We see women who have become pregnant not long after giving birth, not realising how quickly fertility returned, or after misinformation about the protection breastfeeding provides against pregnancy. Sadly we also see women who simply haven't been able to negotiate contraceptive use with a reluctant partner, as well as women for whom a much wanted pregnancy is no longer possible after a dramatic change in personal circumstances. A recently conducted audit of all women contacting bpas for advice in 2011 found nearly two thirds were using contraception, including condoms, pills, patches and coils, when they became pregnant.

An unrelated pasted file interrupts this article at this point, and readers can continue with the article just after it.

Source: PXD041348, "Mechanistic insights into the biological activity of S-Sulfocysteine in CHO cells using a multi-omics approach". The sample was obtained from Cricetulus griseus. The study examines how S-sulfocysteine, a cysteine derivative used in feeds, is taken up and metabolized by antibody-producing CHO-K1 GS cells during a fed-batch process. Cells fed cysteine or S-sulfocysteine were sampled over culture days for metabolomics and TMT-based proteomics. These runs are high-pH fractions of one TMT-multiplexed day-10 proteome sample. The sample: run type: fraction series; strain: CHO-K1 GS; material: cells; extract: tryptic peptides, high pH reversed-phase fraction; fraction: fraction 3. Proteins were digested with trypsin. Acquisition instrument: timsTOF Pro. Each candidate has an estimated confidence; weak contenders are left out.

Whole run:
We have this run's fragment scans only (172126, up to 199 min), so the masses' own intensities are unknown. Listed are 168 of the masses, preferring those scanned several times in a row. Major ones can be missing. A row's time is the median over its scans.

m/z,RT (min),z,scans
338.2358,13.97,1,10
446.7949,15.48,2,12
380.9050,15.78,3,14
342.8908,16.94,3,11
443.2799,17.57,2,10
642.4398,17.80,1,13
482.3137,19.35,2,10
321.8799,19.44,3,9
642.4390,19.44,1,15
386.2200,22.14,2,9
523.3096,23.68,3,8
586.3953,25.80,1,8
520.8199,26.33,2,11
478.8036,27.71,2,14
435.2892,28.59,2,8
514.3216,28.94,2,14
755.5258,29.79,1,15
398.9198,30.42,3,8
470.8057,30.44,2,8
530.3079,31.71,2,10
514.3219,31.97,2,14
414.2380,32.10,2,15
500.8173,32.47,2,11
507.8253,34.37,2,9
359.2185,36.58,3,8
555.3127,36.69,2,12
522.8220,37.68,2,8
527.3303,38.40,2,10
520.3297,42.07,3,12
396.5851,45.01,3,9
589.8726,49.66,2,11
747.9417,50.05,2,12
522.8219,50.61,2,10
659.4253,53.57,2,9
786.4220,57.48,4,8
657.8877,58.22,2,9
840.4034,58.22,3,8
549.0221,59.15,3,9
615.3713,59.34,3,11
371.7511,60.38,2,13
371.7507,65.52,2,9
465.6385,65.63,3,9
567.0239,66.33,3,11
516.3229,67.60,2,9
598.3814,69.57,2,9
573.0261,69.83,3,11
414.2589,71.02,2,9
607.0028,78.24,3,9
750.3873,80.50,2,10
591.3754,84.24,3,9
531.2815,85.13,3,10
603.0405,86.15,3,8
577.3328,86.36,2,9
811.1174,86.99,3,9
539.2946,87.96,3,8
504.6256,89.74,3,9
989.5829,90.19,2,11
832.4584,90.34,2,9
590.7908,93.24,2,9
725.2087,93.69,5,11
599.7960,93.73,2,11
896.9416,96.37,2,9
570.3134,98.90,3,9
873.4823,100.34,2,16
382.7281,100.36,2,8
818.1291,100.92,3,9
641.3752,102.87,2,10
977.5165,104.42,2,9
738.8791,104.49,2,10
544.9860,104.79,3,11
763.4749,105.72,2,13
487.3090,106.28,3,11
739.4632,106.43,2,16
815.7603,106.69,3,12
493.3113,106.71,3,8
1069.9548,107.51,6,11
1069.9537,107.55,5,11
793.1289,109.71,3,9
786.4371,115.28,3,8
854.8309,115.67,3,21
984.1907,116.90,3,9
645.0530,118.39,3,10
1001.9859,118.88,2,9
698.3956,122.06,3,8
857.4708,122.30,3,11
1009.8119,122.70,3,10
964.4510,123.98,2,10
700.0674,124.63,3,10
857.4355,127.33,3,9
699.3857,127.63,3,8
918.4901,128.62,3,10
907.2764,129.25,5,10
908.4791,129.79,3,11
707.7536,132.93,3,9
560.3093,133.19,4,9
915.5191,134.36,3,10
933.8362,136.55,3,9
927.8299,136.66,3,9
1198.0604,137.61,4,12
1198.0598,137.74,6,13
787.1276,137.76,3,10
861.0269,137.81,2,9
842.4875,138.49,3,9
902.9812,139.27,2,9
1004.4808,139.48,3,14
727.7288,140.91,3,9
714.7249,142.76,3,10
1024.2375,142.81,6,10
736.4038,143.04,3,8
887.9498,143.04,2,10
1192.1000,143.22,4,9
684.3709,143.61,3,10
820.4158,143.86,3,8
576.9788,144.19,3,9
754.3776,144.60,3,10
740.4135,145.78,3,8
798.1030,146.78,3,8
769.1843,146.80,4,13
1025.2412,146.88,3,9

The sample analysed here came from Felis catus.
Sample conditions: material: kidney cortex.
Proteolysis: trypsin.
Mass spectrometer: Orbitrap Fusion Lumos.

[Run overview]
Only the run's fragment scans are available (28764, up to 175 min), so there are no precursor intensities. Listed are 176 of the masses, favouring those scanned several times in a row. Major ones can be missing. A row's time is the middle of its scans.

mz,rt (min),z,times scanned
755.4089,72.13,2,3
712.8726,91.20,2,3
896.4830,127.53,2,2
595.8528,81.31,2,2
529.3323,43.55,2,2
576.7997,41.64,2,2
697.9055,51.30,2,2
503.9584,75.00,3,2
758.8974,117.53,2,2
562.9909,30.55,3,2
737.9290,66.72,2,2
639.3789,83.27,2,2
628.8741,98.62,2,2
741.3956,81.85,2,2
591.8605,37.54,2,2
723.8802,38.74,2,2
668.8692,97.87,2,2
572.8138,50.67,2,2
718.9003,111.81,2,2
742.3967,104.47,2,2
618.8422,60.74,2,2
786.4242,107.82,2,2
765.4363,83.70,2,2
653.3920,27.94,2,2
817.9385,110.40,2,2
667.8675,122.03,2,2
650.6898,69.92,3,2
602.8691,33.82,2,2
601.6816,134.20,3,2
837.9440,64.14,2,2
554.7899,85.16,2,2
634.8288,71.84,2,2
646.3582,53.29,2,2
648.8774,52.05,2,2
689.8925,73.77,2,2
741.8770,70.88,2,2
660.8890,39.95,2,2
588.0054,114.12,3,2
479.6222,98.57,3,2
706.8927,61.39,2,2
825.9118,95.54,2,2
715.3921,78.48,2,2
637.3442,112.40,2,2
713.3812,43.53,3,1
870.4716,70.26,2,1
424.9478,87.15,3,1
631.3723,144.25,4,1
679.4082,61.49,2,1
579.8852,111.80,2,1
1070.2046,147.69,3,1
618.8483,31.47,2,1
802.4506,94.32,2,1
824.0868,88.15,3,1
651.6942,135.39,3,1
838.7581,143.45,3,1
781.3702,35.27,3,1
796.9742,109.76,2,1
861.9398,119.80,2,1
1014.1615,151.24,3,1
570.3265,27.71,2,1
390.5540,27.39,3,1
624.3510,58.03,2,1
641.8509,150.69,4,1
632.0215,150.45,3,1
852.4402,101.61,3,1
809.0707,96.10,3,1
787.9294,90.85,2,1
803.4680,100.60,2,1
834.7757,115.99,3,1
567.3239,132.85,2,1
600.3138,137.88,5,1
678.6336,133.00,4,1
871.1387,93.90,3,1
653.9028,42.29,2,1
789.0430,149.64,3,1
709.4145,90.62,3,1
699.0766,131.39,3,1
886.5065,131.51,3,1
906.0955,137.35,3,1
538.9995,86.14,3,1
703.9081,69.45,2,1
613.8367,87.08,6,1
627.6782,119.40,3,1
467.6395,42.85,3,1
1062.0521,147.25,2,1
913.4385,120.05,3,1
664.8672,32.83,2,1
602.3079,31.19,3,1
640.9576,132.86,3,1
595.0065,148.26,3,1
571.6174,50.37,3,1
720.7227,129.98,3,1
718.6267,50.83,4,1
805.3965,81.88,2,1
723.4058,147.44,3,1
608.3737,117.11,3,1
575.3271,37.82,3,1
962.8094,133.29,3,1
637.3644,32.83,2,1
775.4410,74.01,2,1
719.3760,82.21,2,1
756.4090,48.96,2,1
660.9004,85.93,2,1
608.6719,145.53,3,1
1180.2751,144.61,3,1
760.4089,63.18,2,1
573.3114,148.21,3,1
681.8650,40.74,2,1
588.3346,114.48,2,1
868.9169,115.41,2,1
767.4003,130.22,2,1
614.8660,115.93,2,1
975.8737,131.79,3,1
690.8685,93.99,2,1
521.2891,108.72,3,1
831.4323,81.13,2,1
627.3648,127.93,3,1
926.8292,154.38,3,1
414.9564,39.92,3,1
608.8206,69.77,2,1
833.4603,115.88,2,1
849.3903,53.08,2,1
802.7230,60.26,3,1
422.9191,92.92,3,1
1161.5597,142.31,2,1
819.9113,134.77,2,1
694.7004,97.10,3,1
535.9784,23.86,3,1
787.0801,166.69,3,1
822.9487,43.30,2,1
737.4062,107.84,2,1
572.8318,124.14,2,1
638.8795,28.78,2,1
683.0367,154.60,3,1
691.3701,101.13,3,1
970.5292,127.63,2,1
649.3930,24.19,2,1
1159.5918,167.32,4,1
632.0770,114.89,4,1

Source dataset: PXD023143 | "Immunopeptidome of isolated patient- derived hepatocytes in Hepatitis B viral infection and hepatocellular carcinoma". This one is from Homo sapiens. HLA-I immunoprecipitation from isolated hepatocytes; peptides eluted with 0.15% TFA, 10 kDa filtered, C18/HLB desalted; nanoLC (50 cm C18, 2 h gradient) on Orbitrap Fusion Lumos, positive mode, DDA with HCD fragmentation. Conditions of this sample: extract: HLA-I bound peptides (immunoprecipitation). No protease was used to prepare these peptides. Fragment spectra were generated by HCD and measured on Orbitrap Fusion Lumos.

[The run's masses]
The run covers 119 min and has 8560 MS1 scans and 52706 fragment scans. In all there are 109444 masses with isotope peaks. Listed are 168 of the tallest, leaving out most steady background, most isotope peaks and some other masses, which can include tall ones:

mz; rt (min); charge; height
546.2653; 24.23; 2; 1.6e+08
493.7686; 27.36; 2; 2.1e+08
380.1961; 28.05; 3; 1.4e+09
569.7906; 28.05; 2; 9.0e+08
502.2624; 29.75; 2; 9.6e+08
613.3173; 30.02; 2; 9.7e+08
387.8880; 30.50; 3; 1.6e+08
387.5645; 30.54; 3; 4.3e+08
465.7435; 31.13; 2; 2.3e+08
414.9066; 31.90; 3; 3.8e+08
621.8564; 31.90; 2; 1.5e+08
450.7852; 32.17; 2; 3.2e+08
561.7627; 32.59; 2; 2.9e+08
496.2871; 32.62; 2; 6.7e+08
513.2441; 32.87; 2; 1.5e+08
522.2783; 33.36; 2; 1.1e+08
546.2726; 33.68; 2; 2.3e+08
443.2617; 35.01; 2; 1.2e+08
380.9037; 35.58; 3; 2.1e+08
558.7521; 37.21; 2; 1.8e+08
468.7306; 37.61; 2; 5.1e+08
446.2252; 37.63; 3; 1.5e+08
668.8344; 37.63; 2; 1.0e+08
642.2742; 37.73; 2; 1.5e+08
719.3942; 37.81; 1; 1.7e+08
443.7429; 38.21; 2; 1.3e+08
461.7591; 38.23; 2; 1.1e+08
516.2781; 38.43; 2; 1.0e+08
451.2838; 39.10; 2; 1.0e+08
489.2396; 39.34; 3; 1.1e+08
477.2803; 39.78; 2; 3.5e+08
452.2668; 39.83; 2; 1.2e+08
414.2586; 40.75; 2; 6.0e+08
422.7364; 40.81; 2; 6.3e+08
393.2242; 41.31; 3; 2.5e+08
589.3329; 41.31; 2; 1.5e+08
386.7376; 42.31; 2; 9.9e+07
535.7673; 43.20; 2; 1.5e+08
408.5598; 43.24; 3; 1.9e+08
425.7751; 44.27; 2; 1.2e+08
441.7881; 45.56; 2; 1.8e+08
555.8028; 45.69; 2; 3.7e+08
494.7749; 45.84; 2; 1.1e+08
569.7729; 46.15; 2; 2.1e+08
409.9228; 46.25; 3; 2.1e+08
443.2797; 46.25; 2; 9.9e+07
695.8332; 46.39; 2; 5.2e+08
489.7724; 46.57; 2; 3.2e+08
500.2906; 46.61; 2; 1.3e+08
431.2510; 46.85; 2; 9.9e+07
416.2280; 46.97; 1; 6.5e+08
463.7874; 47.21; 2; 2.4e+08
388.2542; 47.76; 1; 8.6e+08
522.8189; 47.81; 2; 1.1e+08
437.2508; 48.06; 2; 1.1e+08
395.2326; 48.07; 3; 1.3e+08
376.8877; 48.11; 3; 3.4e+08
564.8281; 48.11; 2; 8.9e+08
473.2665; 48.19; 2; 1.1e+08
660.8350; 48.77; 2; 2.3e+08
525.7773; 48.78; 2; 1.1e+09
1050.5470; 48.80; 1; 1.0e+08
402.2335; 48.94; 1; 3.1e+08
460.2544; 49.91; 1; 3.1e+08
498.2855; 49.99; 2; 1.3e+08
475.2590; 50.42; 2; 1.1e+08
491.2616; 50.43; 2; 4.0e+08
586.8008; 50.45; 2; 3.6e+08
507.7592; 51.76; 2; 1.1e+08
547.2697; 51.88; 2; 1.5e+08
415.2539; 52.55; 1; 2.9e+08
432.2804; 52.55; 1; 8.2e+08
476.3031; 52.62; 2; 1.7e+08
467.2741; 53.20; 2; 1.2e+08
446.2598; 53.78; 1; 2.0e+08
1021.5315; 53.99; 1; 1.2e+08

I work for BPAS, the UK's largest abortion provider, talking to women about and performing abortions up to the legal limit every day. Someone has written that a woman wants an abortion like an animal stuck in a trap wants to chew its leg off. While the imagery is melodramatic, it conveys the panic and stress an unplanned pregnancy can impose. It also communicates something of the relief experienced by women after their abortion; this is one of the things that make being an abortion provider so very rewarding.